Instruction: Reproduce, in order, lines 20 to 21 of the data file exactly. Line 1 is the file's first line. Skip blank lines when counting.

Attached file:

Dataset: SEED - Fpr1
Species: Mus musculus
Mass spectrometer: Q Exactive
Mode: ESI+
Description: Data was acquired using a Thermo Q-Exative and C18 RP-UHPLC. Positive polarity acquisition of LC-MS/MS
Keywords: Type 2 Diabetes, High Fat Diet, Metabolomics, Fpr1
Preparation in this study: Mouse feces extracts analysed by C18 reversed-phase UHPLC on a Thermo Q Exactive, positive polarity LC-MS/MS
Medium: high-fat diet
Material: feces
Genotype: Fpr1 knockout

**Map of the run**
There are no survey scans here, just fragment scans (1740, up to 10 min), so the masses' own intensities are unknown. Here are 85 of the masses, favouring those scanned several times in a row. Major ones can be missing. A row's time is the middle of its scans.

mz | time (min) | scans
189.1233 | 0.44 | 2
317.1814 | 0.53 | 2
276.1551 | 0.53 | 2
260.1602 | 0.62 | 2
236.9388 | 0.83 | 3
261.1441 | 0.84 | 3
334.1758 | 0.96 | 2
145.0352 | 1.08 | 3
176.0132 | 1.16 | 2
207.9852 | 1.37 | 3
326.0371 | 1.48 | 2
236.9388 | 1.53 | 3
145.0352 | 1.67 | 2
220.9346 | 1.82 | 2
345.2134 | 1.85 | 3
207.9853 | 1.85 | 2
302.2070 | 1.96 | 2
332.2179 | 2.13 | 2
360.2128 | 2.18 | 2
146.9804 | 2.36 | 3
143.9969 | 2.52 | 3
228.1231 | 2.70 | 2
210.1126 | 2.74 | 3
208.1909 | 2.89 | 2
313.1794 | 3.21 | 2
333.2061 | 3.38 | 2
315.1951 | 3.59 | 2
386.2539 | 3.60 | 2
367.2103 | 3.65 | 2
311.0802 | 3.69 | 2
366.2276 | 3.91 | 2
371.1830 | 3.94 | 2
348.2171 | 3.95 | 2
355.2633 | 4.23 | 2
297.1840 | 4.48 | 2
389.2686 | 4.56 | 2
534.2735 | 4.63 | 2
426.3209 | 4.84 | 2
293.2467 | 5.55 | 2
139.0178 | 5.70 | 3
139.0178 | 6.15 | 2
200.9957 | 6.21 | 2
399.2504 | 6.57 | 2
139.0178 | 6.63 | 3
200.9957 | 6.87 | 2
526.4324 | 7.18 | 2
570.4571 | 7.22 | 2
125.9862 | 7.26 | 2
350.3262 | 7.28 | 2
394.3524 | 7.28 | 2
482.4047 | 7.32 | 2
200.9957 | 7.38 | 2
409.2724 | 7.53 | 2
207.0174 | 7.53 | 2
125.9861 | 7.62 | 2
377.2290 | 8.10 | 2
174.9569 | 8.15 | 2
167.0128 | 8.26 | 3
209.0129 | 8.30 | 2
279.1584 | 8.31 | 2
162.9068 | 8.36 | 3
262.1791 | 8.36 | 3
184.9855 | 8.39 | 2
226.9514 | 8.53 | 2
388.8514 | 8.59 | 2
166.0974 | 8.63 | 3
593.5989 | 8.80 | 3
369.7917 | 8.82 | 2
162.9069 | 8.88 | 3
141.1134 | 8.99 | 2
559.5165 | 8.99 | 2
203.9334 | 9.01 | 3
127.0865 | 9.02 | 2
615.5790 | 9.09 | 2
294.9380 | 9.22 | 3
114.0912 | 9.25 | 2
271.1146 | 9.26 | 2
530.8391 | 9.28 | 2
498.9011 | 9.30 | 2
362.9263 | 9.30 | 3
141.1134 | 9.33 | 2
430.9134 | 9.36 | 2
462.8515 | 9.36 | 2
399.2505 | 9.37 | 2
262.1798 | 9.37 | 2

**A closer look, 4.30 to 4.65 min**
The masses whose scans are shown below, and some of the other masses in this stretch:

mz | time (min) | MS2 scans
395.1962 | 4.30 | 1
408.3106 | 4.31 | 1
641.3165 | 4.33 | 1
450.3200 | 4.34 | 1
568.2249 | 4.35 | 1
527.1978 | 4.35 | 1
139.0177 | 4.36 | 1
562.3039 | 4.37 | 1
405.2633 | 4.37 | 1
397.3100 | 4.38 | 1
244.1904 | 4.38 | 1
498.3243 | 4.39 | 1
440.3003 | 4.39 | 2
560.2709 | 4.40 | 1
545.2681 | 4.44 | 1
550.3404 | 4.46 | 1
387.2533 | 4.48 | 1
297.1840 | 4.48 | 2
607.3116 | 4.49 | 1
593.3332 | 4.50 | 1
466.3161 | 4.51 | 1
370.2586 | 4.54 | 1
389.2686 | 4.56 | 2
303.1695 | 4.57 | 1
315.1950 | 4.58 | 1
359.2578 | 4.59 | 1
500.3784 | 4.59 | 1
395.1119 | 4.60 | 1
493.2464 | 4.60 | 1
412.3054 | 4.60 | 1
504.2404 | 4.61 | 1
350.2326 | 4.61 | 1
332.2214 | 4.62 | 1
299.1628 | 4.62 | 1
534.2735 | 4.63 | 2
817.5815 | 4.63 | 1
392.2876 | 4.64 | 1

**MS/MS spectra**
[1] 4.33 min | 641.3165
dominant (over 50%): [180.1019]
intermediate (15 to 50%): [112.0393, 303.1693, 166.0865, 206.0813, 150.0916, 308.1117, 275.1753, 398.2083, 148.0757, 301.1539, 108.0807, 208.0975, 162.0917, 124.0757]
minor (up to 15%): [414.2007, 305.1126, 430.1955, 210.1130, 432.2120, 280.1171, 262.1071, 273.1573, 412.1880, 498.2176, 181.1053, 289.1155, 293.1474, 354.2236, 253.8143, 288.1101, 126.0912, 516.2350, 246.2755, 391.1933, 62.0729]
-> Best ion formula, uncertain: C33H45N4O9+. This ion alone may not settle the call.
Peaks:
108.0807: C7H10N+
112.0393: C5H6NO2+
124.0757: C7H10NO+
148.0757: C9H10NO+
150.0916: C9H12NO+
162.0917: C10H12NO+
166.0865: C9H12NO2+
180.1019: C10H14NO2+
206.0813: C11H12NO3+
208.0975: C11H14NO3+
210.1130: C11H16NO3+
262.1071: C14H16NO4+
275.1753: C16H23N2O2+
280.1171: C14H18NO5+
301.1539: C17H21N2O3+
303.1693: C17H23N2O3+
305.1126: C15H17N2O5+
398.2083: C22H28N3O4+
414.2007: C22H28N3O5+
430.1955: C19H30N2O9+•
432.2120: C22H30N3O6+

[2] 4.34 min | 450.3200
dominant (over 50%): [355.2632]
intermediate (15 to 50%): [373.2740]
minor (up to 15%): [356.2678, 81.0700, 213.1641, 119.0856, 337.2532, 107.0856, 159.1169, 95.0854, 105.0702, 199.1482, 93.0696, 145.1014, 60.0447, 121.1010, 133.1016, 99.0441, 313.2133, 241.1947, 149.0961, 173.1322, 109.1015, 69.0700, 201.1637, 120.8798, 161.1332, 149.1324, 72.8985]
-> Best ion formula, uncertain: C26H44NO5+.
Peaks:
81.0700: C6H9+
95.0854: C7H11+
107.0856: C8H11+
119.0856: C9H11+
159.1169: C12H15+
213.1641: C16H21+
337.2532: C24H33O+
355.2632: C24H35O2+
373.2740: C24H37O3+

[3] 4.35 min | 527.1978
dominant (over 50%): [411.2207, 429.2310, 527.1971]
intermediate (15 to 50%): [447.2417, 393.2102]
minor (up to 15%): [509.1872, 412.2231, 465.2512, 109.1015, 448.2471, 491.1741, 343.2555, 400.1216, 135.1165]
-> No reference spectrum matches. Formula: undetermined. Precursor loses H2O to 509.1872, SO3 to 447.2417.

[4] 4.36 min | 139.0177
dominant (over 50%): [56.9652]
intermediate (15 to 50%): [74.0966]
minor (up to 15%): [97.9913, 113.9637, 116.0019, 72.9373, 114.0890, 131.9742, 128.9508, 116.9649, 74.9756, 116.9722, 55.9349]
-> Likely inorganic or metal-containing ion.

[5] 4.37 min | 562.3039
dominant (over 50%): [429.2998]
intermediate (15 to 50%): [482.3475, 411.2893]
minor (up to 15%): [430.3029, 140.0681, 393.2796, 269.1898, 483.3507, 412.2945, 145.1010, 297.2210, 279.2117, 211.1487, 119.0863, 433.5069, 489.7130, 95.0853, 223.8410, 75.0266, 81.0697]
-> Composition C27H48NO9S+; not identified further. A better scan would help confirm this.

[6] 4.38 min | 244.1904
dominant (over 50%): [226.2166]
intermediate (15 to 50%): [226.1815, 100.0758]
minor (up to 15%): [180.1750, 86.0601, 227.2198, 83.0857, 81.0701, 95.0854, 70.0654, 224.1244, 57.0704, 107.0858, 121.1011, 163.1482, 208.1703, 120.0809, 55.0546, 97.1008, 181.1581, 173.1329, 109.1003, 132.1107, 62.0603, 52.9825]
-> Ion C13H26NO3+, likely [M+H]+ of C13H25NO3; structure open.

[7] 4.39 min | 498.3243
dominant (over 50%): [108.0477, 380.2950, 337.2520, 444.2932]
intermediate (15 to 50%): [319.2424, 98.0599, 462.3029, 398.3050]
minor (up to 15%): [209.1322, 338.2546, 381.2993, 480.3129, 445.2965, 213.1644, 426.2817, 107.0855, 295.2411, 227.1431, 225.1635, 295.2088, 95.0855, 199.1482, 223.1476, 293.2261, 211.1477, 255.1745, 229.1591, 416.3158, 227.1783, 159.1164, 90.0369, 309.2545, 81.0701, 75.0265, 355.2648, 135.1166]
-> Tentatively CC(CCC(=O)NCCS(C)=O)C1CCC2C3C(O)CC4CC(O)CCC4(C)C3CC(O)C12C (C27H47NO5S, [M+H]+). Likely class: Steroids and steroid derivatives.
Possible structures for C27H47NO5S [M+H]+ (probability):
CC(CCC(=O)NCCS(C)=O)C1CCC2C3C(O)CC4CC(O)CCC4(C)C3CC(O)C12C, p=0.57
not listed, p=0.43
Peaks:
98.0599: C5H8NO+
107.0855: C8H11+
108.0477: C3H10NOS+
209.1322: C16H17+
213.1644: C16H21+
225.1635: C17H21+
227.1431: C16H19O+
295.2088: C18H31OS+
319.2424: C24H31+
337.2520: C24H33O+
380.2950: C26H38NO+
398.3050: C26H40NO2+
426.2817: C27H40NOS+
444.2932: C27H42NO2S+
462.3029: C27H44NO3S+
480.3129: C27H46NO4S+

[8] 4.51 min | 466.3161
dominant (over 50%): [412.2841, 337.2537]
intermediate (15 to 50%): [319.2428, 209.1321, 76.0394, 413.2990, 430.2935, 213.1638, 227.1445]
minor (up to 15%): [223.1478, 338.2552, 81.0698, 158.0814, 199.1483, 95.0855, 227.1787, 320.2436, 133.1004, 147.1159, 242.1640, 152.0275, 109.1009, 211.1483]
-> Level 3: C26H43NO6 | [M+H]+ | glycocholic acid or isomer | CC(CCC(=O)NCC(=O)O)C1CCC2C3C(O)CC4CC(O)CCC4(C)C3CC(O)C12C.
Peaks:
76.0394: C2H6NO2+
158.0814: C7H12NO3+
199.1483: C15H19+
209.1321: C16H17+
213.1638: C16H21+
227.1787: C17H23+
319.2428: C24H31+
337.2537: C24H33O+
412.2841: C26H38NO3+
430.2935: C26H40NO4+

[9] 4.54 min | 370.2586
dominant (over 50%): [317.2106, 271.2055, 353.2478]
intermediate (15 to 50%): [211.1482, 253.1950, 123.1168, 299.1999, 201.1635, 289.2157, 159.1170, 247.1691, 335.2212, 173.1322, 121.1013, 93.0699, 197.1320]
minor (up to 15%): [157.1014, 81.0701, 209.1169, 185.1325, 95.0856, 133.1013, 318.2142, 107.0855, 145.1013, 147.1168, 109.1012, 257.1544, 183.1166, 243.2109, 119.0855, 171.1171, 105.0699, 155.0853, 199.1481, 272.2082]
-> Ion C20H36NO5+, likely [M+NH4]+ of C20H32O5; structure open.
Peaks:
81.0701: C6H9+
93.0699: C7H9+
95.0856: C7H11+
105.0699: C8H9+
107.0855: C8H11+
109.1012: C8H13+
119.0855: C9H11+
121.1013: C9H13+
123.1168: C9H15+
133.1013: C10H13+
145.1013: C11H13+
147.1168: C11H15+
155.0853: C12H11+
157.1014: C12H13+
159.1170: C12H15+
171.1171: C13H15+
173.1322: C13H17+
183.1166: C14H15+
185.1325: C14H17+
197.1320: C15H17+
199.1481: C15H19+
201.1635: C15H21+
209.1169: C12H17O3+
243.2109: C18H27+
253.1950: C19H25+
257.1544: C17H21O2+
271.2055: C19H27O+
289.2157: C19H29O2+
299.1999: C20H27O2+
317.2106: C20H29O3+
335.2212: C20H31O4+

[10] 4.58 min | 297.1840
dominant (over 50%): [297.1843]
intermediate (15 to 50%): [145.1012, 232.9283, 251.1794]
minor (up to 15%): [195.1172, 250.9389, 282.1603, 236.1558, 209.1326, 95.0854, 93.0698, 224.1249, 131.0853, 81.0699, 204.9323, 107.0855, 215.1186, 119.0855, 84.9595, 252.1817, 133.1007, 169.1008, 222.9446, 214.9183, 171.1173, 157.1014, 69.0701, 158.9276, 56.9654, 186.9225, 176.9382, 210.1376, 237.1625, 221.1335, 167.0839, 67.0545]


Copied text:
334.1758 | 0.96 | 2
145.0352 | 1.08 | 3